Simply use GST_PAD_SET_ACCEPT_TEMPLATE to enable the GST_PAD_FLAG_ACCEPT_TEMPLATE. This will switch the default accept-caps handler to use the pad template caps instead of doing a caps query. Also, verify that all elements and base classes don’t implement a custom handler that would override this.
Some elements depend on probing their libraries to learn about possible caps; it’s also possible to use a correct template pad to generate the caps from code rather than from a string.
2. The element needs custom accept-caps handling
In this case, the best solution is to implement a query handler and complete any checks at that time. It’s possible for the base class of an element to provide a virtual method to add query handling.
If this isn’t possible, use the GstPad’s API to register query handling routines.
The Benefits are Immediate
This is a very simple change that can improve startup time considerably. If you want to read more about how caps negotiation works you can refer to the GStreamer design documentation for negotiation design. Meanwhile, we’ll keep on searching for other ways to optimize caps negotiation in order to continue to improve application startup times, especially for embedded applications.Image Credits: Christophe Dumas -via Wikimedia Commons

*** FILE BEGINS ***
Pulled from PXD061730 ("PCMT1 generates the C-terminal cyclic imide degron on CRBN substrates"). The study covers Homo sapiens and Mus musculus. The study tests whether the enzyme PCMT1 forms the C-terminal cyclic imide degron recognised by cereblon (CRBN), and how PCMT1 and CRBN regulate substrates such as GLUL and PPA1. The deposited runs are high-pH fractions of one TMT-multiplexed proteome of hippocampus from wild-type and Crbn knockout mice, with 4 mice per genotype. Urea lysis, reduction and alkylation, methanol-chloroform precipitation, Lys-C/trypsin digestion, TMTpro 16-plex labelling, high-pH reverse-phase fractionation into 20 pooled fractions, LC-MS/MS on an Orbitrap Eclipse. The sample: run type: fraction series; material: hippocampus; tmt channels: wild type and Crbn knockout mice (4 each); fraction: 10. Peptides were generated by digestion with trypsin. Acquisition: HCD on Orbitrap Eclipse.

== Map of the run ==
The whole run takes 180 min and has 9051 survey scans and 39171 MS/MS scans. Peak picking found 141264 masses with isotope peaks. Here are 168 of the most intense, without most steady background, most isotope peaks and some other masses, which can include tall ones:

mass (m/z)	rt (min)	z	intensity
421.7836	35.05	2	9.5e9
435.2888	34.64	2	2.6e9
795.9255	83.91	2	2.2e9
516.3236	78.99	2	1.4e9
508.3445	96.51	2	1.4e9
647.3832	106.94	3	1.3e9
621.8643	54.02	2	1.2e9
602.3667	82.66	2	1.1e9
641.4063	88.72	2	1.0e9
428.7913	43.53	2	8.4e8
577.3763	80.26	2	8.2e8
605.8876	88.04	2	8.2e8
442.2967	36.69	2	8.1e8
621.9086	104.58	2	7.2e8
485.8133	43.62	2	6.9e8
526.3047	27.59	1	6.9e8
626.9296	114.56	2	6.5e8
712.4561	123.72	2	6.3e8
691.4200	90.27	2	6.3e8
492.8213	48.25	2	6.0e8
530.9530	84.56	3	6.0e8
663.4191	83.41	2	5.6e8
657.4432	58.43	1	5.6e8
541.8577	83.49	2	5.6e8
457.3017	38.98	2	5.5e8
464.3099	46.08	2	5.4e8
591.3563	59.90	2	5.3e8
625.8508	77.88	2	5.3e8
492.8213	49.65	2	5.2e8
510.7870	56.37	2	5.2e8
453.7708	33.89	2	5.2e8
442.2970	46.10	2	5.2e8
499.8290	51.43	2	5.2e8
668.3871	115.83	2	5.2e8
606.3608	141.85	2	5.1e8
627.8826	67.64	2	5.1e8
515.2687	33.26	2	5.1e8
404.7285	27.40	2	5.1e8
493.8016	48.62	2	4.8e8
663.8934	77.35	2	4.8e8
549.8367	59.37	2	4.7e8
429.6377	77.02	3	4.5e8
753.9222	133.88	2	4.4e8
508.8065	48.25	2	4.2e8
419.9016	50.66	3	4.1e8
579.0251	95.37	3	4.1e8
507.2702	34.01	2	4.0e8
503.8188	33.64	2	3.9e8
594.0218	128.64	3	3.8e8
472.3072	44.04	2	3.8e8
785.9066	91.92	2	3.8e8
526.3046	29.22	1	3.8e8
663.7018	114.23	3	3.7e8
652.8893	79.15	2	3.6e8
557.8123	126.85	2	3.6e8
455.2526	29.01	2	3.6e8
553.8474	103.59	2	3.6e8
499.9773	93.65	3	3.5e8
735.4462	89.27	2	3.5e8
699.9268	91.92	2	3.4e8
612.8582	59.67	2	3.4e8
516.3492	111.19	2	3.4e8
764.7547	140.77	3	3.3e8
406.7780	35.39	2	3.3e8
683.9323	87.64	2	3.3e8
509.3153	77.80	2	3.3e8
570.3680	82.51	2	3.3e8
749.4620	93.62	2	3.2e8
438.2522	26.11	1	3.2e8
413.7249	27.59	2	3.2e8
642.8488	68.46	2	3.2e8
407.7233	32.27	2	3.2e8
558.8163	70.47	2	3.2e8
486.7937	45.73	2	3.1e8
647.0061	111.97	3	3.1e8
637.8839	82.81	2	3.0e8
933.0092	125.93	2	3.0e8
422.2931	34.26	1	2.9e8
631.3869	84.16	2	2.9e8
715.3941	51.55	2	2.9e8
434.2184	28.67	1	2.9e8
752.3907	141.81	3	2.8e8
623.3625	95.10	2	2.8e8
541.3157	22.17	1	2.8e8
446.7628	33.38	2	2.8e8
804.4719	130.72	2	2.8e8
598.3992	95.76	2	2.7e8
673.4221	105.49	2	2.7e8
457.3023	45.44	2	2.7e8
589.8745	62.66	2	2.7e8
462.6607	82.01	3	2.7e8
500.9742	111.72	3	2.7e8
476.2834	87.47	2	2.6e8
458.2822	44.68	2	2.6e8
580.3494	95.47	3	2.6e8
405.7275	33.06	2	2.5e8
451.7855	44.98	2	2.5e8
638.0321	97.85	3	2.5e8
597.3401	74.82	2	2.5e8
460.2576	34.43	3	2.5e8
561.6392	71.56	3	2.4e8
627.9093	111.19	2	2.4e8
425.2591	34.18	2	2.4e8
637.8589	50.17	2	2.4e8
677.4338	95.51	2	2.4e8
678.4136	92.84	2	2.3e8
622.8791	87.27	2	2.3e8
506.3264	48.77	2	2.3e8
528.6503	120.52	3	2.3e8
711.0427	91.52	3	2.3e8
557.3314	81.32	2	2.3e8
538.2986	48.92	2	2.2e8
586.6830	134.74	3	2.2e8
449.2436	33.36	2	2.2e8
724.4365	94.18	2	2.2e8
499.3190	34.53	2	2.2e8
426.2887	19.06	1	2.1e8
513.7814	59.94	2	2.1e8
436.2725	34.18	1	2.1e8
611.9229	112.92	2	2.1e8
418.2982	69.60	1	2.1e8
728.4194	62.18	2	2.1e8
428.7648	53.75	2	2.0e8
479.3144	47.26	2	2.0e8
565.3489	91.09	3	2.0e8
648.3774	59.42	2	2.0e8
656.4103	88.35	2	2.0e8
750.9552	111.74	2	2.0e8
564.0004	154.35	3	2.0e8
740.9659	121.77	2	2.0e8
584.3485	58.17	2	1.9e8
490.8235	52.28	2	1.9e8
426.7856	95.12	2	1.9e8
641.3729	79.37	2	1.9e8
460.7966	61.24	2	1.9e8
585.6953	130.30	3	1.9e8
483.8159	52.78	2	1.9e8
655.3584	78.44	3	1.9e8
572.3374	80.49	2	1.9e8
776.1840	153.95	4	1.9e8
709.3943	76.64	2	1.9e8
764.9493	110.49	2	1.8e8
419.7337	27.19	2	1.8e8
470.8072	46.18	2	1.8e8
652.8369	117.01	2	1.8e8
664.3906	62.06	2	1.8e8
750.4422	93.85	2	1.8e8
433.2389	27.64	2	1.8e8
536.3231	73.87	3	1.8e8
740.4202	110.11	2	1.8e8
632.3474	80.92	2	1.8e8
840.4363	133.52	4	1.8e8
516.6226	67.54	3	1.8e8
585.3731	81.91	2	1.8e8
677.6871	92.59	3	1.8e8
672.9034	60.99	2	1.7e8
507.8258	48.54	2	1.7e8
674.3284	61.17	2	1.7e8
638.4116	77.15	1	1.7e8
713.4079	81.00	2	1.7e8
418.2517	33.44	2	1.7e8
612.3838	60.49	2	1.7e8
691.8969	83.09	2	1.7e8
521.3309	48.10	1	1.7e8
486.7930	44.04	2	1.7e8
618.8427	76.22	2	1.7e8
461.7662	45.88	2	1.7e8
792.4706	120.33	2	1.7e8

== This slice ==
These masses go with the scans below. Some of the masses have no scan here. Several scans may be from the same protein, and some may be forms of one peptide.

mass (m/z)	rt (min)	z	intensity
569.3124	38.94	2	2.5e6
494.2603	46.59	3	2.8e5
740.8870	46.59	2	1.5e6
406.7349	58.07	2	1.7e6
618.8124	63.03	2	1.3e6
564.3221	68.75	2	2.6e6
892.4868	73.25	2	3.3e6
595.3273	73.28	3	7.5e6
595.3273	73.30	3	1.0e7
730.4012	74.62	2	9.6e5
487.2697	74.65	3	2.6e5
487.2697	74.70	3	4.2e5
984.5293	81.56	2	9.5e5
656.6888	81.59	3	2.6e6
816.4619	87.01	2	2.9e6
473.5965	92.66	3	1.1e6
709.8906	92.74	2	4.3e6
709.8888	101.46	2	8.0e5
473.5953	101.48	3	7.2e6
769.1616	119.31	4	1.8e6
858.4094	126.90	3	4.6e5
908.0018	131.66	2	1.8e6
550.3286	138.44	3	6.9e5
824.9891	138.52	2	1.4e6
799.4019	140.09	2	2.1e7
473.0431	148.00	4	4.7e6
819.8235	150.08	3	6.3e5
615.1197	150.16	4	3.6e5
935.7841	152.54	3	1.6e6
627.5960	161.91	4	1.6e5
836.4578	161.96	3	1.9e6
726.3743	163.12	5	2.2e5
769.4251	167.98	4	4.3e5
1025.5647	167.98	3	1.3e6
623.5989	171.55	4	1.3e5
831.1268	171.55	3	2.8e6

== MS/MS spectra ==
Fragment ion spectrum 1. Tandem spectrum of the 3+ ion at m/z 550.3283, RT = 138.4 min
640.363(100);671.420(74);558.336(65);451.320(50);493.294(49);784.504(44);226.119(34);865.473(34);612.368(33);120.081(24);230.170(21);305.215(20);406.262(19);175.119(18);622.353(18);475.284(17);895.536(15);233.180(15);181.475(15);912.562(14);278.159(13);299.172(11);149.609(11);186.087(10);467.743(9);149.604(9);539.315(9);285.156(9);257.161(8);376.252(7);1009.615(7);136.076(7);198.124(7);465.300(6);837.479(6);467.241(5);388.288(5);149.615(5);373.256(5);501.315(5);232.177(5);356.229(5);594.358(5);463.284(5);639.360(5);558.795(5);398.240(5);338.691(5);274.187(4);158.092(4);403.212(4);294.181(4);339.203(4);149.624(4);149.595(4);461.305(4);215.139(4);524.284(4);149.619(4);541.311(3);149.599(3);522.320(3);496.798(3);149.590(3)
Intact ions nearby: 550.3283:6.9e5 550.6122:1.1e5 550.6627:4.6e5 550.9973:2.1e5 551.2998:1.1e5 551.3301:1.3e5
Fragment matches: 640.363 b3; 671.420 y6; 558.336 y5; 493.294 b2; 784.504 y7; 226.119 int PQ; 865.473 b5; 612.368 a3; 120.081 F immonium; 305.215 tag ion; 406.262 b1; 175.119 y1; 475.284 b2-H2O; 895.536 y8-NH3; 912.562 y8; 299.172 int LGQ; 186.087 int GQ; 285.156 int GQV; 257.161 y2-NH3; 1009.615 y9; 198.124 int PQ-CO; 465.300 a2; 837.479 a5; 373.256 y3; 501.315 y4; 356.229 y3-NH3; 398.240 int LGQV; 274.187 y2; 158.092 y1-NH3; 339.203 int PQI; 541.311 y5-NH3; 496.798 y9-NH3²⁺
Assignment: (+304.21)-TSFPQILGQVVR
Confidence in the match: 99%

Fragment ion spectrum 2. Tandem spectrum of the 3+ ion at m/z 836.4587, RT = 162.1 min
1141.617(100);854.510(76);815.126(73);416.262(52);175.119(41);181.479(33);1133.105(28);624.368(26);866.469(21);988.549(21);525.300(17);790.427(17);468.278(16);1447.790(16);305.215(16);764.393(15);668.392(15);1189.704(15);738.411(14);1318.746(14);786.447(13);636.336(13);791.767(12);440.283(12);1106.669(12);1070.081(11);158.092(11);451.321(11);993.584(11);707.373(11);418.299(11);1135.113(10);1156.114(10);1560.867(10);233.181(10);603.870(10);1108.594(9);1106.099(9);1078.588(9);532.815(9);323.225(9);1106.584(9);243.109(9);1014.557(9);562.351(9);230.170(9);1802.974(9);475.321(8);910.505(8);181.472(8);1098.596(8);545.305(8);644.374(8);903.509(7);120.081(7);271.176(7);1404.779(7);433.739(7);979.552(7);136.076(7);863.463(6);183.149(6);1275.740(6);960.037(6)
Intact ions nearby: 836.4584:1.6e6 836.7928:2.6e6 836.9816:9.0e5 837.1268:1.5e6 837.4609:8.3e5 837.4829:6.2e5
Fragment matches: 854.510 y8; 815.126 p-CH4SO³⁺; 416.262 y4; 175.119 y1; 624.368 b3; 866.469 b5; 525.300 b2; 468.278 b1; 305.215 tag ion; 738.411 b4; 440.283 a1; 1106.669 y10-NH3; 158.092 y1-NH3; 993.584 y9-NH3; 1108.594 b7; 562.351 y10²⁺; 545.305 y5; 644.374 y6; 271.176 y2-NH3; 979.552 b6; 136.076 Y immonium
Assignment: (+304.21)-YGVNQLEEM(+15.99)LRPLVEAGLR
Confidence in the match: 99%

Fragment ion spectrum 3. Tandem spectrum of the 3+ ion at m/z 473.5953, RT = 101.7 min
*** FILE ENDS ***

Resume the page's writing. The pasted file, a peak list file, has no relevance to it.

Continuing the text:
About Thiago Sousa Santos
Thiago got in touch with Open Source while working on a Computer Science degree in Brazil. From the early days, he wrote multimedia applications using OpenCV and eventually got interested in developing with GStreamer itself. He was one of the founding members of the OSG Multimedia team. His day-to-day work included maintaining GStreamer and making sure internal projects are developed closer to upstream, allowing the latest features to be used as well as working on improvements to benefit the community. Thiago is interested in all things multimedia, software and system design, and algorithm optimization.
Image Credits: Christophe Dumas -via Wikimedia Commons